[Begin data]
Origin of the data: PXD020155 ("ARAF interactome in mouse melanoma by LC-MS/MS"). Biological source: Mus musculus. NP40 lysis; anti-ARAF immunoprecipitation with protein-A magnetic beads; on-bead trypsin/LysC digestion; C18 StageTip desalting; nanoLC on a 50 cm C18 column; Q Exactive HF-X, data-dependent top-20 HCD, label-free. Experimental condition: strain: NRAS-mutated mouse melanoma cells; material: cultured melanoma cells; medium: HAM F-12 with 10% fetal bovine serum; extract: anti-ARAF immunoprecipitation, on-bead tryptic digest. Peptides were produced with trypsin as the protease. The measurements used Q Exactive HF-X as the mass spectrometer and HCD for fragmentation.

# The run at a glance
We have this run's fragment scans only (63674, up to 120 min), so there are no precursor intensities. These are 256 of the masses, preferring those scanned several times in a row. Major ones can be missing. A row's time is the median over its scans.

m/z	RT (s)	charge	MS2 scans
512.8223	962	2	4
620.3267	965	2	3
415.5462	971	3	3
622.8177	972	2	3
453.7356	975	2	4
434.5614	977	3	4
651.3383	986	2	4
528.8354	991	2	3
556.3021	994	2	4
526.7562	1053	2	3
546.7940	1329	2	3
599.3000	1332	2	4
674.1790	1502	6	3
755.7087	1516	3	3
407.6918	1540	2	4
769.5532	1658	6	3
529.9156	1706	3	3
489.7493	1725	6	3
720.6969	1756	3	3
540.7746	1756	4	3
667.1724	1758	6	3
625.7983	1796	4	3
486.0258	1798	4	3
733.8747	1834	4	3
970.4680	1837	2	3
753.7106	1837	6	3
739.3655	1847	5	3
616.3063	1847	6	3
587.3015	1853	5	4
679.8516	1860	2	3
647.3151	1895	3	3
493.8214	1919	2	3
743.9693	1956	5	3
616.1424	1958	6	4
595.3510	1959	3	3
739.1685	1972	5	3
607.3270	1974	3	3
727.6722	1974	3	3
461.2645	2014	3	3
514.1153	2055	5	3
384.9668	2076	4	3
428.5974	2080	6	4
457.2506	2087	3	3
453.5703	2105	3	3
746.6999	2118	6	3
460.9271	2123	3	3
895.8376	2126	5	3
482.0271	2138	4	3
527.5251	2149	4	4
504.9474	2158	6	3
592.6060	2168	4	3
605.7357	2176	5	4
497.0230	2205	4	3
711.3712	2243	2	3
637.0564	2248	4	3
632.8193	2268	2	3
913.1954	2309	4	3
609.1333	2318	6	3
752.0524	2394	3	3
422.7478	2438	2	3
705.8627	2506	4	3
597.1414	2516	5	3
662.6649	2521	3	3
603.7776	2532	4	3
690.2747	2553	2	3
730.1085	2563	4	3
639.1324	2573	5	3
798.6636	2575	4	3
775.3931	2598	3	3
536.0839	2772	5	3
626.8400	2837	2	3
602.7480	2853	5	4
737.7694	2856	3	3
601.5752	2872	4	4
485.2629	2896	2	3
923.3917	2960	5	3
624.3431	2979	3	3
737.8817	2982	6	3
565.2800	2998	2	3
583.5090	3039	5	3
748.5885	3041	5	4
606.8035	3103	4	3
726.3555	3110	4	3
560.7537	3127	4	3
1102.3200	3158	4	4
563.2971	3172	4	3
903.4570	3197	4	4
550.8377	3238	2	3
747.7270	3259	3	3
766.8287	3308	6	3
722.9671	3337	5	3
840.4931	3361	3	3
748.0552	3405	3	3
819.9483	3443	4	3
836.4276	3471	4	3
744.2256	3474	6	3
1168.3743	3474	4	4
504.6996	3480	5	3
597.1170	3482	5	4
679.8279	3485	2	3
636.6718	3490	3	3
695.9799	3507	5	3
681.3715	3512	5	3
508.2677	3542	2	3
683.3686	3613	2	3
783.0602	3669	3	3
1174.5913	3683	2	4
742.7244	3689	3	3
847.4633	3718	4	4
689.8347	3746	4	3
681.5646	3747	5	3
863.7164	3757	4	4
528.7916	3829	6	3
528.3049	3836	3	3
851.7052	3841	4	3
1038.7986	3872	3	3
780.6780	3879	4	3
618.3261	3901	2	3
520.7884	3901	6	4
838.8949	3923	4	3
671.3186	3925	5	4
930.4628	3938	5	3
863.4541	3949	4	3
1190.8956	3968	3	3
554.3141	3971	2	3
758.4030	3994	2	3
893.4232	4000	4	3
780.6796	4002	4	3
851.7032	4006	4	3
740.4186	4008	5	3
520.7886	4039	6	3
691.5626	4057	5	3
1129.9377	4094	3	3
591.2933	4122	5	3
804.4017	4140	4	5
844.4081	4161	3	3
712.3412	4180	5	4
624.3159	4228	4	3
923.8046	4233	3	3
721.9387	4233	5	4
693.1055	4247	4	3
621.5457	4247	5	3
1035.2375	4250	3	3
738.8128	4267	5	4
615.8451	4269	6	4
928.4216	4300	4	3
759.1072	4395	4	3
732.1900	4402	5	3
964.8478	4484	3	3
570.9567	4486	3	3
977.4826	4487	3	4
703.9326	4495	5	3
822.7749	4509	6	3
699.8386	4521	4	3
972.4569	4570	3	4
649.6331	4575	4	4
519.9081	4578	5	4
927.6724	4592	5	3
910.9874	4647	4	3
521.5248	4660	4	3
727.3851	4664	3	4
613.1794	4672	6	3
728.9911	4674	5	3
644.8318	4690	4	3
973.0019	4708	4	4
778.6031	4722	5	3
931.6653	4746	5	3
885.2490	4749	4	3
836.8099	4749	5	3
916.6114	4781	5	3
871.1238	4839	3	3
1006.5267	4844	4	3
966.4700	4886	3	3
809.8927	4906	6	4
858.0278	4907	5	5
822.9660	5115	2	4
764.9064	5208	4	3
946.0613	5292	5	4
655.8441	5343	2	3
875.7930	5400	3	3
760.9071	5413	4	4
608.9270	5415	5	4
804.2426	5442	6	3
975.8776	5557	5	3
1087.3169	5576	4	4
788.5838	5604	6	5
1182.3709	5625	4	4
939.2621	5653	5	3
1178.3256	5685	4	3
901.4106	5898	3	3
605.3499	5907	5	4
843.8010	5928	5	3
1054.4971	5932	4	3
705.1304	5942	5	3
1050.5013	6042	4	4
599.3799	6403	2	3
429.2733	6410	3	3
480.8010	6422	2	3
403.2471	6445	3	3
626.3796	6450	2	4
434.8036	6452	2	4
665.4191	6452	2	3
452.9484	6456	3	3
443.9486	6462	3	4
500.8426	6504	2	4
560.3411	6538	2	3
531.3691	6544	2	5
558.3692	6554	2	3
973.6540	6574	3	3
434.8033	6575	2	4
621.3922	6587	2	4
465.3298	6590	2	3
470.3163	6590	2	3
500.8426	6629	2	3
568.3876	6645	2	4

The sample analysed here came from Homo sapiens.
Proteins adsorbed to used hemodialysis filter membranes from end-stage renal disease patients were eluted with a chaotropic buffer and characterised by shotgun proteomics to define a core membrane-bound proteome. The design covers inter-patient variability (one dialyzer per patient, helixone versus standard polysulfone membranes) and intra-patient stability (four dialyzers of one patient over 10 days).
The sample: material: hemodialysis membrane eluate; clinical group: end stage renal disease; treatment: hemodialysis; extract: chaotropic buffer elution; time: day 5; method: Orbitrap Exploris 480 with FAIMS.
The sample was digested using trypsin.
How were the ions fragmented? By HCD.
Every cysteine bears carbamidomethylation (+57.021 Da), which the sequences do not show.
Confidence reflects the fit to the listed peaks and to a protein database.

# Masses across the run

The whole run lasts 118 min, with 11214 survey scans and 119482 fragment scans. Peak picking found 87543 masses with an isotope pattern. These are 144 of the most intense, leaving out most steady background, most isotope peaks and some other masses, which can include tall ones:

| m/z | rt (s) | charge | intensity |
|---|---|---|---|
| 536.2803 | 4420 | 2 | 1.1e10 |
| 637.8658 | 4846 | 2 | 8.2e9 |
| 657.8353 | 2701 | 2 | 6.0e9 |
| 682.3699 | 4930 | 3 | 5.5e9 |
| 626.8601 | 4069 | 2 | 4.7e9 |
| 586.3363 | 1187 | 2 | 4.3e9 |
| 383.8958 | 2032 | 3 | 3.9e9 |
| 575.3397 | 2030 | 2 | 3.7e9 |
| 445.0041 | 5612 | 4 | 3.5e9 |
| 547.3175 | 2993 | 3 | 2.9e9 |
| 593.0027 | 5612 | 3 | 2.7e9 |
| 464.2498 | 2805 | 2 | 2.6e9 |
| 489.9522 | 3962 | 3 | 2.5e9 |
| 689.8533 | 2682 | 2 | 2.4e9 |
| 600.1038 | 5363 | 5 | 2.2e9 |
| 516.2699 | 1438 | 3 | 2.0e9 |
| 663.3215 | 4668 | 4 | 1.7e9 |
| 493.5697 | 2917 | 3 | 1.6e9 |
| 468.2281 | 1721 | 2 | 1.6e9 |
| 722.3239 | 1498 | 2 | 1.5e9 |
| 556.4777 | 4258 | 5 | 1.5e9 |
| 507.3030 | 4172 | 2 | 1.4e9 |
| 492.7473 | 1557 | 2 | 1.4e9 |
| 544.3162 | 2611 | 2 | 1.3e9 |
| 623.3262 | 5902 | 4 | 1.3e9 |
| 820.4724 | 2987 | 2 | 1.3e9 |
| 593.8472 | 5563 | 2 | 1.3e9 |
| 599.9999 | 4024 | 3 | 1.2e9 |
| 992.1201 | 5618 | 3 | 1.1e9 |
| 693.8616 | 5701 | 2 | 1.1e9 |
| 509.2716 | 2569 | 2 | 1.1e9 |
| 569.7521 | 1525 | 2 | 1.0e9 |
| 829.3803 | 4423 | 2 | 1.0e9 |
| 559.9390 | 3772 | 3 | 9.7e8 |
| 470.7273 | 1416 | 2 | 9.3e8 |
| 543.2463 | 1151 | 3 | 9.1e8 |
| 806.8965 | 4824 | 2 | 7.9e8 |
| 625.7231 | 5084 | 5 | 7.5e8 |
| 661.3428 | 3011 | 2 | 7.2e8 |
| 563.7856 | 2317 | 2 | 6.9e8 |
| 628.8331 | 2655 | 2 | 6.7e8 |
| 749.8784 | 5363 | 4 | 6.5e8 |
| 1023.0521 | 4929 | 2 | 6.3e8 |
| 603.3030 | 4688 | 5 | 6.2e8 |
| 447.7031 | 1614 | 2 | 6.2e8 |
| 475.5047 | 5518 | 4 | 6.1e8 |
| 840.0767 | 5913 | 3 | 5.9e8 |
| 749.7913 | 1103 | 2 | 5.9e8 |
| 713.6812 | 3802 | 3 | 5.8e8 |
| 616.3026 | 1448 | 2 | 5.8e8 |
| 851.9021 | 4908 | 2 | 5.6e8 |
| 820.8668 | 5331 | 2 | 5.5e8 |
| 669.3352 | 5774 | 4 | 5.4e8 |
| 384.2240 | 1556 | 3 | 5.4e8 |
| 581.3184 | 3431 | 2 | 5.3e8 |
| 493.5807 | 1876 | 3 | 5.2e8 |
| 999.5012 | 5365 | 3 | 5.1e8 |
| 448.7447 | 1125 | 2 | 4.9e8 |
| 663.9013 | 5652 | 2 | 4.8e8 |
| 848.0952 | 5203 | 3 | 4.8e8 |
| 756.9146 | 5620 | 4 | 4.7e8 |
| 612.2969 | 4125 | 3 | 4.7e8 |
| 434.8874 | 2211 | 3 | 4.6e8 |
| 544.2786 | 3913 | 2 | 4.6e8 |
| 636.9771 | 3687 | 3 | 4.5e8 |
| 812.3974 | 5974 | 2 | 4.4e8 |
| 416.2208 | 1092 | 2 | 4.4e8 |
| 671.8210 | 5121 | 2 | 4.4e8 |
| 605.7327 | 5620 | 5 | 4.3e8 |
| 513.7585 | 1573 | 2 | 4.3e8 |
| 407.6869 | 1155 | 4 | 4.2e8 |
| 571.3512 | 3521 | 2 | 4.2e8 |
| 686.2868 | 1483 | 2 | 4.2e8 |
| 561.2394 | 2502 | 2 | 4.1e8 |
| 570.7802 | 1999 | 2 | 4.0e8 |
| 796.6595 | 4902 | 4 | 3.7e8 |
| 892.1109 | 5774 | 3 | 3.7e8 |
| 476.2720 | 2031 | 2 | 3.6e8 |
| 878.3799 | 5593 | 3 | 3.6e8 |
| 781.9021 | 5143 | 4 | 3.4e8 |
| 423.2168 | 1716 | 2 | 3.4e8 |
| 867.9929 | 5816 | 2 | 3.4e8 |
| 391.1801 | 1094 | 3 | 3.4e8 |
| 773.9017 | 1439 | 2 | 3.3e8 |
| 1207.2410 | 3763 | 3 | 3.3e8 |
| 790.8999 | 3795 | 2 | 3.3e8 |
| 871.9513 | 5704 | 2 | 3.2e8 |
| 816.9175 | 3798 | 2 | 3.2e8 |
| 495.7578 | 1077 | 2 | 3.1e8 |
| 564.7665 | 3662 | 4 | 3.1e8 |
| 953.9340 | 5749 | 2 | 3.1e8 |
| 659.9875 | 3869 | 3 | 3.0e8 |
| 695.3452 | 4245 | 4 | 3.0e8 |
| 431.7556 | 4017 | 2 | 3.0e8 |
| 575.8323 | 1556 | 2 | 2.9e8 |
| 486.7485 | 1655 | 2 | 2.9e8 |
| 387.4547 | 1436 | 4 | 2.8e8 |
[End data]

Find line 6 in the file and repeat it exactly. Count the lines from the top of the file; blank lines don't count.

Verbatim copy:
620.3267	965	2	3